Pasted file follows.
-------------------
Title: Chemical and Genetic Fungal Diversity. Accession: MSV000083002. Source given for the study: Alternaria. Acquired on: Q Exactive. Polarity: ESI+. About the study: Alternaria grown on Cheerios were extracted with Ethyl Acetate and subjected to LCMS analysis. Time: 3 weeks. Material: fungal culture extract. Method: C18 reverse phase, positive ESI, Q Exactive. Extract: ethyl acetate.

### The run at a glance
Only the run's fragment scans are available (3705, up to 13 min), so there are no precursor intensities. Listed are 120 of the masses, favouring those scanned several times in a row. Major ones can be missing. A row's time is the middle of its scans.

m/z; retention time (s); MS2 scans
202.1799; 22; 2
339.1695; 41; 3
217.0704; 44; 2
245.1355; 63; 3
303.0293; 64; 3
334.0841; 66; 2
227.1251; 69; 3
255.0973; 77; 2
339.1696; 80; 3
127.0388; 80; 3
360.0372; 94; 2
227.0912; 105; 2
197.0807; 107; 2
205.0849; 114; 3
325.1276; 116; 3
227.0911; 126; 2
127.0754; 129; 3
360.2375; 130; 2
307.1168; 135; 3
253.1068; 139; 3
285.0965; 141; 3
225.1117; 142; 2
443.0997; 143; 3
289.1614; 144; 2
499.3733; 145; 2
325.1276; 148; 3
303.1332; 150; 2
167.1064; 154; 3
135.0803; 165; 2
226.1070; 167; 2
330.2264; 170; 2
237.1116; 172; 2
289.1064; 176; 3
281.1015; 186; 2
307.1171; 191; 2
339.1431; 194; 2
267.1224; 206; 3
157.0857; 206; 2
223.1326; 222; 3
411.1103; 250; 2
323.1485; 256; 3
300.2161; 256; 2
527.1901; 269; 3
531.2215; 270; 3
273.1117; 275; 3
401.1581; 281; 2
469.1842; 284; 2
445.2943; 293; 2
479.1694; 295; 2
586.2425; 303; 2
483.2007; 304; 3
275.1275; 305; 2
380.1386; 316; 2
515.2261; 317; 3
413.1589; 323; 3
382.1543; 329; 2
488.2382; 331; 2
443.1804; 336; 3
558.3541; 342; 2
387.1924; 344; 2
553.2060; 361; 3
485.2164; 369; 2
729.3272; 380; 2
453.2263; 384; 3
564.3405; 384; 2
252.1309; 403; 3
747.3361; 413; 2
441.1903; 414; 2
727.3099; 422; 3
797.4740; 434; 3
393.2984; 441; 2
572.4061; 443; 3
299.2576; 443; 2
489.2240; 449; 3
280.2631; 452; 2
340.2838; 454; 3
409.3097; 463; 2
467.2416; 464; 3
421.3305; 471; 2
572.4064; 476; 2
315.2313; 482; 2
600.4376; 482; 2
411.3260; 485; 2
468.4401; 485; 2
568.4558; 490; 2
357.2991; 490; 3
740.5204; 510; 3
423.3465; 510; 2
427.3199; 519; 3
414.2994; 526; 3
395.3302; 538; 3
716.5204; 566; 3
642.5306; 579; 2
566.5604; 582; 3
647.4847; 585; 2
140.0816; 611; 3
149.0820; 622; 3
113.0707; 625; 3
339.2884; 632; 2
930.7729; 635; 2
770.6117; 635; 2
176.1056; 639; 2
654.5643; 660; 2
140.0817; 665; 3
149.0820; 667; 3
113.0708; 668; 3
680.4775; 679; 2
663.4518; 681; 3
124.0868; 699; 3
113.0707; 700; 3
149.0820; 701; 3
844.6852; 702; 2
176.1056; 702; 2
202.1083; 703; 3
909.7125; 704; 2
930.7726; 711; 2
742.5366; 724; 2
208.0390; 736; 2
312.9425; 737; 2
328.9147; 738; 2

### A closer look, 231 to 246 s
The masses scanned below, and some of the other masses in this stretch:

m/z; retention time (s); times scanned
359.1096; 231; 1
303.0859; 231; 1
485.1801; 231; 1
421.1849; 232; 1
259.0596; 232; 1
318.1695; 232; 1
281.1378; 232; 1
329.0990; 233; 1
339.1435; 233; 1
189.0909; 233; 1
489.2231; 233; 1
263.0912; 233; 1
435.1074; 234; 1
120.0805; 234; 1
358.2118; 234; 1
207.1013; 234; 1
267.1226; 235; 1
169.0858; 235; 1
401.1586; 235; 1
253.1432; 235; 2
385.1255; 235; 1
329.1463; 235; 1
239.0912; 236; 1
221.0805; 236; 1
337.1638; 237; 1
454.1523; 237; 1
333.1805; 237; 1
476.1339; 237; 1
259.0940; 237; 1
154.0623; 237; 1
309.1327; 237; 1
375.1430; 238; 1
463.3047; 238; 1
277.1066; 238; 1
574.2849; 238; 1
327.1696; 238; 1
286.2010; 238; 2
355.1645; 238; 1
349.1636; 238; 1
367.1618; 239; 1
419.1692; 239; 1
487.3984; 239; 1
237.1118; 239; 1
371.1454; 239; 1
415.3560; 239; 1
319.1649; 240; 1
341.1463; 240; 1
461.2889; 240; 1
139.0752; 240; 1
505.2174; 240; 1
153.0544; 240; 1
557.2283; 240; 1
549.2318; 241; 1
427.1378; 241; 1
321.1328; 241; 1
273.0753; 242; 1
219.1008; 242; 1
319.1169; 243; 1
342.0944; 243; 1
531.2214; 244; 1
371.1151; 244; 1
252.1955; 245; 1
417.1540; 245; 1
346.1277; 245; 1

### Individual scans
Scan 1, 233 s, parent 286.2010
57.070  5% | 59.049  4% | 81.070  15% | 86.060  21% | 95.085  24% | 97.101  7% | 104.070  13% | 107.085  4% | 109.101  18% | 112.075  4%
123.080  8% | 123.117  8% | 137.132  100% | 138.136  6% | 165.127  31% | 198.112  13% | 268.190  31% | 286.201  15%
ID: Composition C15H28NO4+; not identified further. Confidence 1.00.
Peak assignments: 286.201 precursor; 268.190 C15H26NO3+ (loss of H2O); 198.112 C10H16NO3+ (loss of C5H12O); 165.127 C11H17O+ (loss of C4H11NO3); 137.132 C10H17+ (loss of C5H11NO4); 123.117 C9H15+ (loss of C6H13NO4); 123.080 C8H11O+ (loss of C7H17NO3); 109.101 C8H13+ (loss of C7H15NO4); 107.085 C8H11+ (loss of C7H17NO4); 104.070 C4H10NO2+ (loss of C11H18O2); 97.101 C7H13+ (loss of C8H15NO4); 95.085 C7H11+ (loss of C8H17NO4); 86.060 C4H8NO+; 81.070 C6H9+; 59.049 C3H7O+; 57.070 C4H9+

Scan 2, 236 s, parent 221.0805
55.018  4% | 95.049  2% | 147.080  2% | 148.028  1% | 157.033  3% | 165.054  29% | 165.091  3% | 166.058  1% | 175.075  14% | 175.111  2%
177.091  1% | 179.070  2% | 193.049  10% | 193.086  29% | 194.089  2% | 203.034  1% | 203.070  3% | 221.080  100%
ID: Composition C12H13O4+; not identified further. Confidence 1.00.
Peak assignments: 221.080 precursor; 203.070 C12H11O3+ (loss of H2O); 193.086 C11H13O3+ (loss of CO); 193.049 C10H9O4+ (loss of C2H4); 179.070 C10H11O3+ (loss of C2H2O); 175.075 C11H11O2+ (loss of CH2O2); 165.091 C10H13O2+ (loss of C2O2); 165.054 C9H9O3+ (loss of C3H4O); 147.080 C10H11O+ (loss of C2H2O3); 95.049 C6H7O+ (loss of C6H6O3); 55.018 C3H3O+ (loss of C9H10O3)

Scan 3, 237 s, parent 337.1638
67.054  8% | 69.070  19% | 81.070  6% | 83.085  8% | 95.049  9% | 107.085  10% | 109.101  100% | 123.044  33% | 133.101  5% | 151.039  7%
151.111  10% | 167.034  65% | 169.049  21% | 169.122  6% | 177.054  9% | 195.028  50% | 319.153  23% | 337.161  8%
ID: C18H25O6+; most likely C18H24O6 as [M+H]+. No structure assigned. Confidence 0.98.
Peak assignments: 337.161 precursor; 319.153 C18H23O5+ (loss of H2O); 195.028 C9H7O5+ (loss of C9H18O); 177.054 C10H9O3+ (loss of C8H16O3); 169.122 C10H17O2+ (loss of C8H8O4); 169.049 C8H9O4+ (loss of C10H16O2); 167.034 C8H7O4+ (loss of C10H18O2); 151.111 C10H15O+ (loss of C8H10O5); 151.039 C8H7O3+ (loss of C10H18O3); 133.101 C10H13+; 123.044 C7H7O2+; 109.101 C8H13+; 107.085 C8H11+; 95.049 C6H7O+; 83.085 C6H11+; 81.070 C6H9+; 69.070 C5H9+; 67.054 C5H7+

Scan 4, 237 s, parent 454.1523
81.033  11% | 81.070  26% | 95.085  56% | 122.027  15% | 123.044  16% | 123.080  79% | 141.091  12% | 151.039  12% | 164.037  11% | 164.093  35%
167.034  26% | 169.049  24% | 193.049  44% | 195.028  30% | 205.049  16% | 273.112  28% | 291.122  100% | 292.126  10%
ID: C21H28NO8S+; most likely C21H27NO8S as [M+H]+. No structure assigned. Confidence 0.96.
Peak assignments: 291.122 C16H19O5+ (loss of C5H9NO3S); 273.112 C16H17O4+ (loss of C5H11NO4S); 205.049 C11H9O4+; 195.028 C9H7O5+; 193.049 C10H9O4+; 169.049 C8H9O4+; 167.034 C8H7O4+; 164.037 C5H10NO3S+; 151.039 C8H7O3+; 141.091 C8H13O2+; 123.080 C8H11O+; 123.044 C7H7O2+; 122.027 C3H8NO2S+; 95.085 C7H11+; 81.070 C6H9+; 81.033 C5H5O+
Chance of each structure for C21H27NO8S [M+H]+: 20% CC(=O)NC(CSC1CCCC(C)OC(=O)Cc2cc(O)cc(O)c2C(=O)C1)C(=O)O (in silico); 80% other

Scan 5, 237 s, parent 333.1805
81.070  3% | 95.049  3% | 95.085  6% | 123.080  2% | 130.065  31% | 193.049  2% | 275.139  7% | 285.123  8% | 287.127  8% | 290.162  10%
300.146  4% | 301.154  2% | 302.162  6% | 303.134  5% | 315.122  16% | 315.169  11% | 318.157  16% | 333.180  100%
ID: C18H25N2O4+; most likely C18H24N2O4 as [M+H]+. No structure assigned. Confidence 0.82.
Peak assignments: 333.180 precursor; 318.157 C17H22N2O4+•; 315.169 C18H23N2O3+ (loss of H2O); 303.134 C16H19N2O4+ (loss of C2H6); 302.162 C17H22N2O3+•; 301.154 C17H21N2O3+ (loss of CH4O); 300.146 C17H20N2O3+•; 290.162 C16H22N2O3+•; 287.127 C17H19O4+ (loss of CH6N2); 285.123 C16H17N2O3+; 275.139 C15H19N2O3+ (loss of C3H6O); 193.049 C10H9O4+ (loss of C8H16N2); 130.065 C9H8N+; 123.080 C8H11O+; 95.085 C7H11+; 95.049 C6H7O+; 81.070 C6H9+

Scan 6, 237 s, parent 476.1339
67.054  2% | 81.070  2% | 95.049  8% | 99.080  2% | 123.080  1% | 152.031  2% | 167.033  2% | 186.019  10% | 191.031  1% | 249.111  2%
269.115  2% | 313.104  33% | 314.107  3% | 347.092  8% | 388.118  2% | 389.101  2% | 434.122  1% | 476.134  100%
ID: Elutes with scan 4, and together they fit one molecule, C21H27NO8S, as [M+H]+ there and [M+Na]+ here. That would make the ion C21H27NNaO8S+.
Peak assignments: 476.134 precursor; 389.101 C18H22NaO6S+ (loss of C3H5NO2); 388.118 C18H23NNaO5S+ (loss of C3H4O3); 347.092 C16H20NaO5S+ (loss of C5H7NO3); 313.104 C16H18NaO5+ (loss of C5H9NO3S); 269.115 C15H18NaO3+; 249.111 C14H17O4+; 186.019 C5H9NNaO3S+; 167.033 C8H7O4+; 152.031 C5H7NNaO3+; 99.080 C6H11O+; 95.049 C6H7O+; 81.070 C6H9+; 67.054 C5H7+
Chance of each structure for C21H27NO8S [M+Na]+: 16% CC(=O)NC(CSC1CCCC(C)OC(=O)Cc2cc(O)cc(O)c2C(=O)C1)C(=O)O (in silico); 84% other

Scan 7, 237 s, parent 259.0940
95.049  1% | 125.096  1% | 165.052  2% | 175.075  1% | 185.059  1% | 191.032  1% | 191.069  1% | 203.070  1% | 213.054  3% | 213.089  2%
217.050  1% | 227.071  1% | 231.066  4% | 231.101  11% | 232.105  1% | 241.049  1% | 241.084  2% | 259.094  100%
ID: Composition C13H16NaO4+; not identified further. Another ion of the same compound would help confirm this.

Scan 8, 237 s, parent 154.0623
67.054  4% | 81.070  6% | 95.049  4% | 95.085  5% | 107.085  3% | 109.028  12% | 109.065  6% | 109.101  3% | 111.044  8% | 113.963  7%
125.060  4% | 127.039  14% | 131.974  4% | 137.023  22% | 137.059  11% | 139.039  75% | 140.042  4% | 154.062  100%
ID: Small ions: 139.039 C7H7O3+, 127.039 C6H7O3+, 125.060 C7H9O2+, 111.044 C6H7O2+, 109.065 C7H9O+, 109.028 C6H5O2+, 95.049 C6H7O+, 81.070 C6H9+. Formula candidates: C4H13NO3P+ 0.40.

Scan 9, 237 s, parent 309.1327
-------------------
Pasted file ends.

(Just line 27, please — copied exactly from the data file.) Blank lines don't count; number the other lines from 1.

443.0997; 143; 3